Are 20mph zones the same as low traffic neighbourhoods?

No. While politicians claiming to speak on behalf of motorists sometimes confuse the two, they are quite different. A 20mph zone seeks to slow down traffic – not ban it or necessarily reduce it. In comparison, a low traffic neighbourhood aims to cut traffic, with wider pavements and dedicated lanes for cyclists.

Is there consistent government policy on 20mph limits?

Outside Wales, no. In Scotland, the draft shared policy programme agreed by the Scottish government and Green Party two years ago said “all appropriate roads in built up areas will have a safer speed limit of 20mph by 2025”.

However, a task group set up the same year has yet to report. In June, Patrick Harvie, Scottish minister for net zero buildings and active travel, confirmed the government is committed to developing a national strategy for 20 mph limits.

In England, as reported above, the government is threatening to curtail the power of local authorities over traffic management, with ministers keen to join Conservative-supporting media in claiming to be on ‘the side of motorists’.

Where else are speed limits being reduced?

Countries enforcing lower speed limits include France, Germany, Italy and Spain. After Spain introduced a 30km/h limit for single-carriageways in urban areas in 2021, it reported 20% fewer urban road deaths. Fatalities reduced by 34% for cyclists and 24% for pedestrians.

Where are we heading on 20mph?

Though paved with good intentions, the road to slower traffic is becoming somewhat bumpy. Supported by many residents, including some car owners, 20mph limits risk being turned into a political football ahead of the next year’s general election.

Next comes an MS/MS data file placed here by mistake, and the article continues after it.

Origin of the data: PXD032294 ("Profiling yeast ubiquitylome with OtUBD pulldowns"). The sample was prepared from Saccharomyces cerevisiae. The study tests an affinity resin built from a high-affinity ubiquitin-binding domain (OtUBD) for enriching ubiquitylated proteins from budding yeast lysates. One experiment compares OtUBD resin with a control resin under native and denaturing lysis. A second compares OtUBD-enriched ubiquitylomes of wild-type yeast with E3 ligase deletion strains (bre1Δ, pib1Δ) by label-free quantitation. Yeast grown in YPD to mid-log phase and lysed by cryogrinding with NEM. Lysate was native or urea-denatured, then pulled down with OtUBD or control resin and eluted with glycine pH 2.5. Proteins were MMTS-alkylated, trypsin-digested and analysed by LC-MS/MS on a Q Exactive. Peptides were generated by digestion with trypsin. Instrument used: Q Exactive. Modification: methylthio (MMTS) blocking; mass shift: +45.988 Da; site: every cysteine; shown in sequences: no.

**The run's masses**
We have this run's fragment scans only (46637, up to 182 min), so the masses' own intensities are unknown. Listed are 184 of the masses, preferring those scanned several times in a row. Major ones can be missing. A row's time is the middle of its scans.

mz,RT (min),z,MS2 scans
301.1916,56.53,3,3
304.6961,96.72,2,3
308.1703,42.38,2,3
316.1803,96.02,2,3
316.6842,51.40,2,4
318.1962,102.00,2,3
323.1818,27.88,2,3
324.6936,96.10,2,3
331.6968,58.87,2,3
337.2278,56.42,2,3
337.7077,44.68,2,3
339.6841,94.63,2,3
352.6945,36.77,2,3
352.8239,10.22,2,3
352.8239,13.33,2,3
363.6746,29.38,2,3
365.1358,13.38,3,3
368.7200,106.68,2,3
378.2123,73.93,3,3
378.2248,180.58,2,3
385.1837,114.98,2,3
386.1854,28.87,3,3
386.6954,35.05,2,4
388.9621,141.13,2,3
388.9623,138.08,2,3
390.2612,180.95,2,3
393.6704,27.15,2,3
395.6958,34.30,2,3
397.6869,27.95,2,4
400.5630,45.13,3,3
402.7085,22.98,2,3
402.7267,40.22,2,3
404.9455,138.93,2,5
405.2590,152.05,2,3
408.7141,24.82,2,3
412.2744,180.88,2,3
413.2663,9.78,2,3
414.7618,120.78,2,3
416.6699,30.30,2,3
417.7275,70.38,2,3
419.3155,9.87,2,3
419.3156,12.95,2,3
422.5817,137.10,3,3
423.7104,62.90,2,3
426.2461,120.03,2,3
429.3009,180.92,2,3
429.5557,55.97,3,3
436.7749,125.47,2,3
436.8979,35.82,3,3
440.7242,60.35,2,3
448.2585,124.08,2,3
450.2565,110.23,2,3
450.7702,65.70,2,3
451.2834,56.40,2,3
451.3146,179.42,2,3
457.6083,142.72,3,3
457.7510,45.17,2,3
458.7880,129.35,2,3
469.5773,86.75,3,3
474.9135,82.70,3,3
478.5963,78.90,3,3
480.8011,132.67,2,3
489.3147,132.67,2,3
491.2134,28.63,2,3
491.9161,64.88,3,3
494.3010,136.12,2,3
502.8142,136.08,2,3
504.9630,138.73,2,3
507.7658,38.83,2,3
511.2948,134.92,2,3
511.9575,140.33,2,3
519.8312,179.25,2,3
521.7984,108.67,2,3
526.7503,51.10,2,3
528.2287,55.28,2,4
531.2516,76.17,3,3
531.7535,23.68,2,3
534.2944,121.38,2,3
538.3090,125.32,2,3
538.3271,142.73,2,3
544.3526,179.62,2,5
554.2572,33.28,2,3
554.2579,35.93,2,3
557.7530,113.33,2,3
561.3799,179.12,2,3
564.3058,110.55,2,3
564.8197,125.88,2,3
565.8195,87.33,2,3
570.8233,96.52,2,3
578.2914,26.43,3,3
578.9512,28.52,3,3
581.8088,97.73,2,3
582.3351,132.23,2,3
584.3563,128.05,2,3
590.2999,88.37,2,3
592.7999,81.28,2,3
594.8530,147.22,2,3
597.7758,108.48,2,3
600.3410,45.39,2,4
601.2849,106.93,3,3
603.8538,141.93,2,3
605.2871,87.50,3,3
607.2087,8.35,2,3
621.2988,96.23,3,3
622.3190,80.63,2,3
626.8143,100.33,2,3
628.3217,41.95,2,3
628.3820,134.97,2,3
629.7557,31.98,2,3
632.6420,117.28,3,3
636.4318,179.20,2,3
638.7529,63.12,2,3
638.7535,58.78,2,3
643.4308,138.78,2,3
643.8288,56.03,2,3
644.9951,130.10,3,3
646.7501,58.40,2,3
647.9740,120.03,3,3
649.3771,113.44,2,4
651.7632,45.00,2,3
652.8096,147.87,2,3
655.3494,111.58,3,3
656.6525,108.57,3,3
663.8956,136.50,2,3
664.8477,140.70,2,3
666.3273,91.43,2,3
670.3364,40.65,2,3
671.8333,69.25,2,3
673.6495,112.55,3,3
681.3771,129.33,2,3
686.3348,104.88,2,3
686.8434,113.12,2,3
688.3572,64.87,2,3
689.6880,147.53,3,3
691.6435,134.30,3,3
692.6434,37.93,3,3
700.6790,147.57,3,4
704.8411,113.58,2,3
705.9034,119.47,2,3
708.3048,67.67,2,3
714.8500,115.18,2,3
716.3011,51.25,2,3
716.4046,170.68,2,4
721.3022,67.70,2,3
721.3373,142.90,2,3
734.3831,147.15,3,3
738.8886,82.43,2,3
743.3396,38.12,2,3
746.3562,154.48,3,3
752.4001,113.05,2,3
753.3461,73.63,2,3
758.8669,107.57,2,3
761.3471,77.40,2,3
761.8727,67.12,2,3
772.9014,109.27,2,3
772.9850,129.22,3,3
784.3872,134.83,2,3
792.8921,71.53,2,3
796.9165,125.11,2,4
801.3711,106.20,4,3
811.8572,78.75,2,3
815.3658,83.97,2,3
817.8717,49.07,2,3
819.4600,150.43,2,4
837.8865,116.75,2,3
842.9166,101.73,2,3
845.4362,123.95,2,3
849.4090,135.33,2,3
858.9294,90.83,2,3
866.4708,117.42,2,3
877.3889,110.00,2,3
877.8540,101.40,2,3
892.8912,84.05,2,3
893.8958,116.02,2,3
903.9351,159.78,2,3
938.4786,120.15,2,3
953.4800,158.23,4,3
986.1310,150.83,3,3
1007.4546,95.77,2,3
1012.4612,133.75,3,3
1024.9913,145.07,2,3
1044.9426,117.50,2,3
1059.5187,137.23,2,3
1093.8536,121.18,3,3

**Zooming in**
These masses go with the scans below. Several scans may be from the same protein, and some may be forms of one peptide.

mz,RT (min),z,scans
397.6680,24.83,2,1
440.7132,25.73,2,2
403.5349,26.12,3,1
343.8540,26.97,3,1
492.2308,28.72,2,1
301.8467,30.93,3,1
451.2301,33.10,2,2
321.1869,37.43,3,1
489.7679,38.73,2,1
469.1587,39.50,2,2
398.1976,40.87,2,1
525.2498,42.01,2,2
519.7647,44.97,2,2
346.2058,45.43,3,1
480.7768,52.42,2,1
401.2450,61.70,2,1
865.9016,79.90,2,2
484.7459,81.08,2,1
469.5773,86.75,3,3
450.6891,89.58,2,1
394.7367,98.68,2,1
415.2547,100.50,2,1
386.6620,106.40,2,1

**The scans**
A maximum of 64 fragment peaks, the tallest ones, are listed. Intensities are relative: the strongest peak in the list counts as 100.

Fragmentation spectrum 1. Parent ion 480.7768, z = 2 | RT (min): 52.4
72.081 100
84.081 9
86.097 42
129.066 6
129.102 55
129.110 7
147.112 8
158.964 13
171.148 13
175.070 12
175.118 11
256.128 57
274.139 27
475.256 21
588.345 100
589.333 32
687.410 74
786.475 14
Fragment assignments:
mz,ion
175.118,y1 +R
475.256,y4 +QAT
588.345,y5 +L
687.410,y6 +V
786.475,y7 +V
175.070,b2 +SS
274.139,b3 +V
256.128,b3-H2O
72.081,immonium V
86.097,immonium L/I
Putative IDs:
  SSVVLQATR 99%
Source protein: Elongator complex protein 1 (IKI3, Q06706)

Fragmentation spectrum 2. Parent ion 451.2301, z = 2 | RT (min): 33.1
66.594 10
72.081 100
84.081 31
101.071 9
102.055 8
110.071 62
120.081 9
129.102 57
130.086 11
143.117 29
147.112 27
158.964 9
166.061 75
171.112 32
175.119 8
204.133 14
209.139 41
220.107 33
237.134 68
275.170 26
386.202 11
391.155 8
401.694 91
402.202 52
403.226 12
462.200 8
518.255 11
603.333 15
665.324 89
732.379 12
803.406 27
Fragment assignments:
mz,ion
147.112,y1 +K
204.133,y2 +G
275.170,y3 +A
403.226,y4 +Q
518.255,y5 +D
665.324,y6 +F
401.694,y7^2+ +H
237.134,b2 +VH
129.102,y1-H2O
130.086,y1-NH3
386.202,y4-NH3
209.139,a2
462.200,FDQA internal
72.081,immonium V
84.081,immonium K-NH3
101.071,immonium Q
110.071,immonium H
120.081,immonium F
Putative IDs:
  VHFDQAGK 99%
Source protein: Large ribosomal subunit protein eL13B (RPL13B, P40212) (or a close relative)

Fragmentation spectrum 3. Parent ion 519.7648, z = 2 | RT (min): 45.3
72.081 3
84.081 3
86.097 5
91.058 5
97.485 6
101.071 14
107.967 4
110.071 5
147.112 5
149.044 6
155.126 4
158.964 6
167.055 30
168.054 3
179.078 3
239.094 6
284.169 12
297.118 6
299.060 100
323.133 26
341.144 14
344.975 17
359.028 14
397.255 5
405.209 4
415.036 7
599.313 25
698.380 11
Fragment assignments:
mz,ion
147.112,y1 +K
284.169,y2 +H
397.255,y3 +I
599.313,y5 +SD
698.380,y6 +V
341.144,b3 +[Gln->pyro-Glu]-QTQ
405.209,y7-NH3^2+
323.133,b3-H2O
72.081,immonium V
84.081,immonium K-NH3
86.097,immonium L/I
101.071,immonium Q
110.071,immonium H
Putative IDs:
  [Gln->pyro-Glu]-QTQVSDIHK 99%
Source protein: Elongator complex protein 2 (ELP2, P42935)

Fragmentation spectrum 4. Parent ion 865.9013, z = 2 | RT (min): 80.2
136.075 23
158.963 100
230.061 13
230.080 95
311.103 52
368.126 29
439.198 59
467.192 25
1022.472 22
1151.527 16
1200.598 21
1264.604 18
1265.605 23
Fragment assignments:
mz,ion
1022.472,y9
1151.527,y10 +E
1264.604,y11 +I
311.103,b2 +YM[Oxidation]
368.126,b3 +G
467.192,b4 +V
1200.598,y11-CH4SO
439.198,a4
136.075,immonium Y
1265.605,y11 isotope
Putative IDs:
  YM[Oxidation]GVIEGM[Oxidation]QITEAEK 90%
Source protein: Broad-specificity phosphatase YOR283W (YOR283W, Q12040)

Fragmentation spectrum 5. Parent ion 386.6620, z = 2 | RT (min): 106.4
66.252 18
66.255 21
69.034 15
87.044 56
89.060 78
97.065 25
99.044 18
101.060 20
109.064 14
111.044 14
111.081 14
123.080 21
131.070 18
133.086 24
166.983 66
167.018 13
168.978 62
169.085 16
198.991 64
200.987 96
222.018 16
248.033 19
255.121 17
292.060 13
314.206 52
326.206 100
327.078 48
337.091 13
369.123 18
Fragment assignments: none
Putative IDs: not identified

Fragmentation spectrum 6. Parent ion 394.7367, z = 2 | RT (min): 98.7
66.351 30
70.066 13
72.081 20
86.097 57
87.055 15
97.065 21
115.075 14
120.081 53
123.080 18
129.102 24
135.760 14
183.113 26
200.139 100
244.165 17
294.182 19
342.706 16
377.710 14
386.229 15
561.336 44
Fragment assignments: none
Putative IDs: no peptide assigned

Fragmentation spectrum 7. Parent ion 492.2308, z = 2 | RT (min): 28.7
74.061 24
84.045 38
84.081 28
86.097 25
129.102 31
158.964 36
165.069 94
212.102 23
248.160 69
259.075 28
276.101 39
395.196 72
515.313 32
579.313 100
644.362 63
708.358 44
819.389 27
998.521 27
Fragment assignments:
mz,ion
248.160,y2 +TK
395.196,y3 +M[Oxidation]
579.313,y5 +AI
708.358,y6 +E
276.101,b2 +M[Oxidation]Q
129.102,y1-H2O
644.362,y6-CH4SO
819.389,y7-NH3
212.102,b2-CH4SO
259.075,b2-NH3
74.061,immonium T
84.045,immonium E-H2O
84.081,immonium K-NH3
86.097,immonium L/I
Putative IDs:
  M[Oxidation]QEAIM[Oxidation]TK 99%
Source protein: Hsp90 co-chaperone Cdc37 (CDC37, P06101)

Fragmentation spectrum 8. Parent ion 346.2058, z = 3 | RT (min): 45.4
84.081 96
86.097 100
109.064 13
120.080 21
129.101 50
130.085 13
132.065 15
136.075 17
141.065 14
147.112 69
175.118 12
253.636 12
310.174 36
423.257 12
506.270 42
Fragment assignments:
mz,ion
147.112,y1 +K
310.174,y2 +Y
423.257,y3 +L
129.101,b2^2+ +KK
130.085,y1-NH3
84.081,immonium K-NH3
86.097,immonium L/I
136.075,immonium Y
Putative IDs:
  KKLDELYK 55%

The direction of travel remains much the same, as it is hard to see any councils with 20mph limits suddenly abandoning them. Most political parties support them to some extent, as demonstrated in Conservative-run Cornwall and North Yorkshire, which includes the constituency of Rishi Sunak.

But politics being what it is, the journey to more widespread 20mph limits based on local consultation could now take longer than expected, with a risk some proposals may remain stuck on amber for 12 months or longer.


2 thoughts on “Is 20 plenty? How councils are leading the drive for slower traffic

  1. I support the concept of 20 mph zones in principle. But am I alone in finding that it is very difficult to keep my car (a bog standard Skoda saloon) down to that speed, and that I am having to use the brake continuously? Car manufacturers could help by setting gears, etc, to ensure that a car can only exceed 20 mph by conscious pressure on the accelerator, so that there is much less risk of the limit being exceeded inadvertently – as frequently happens to me.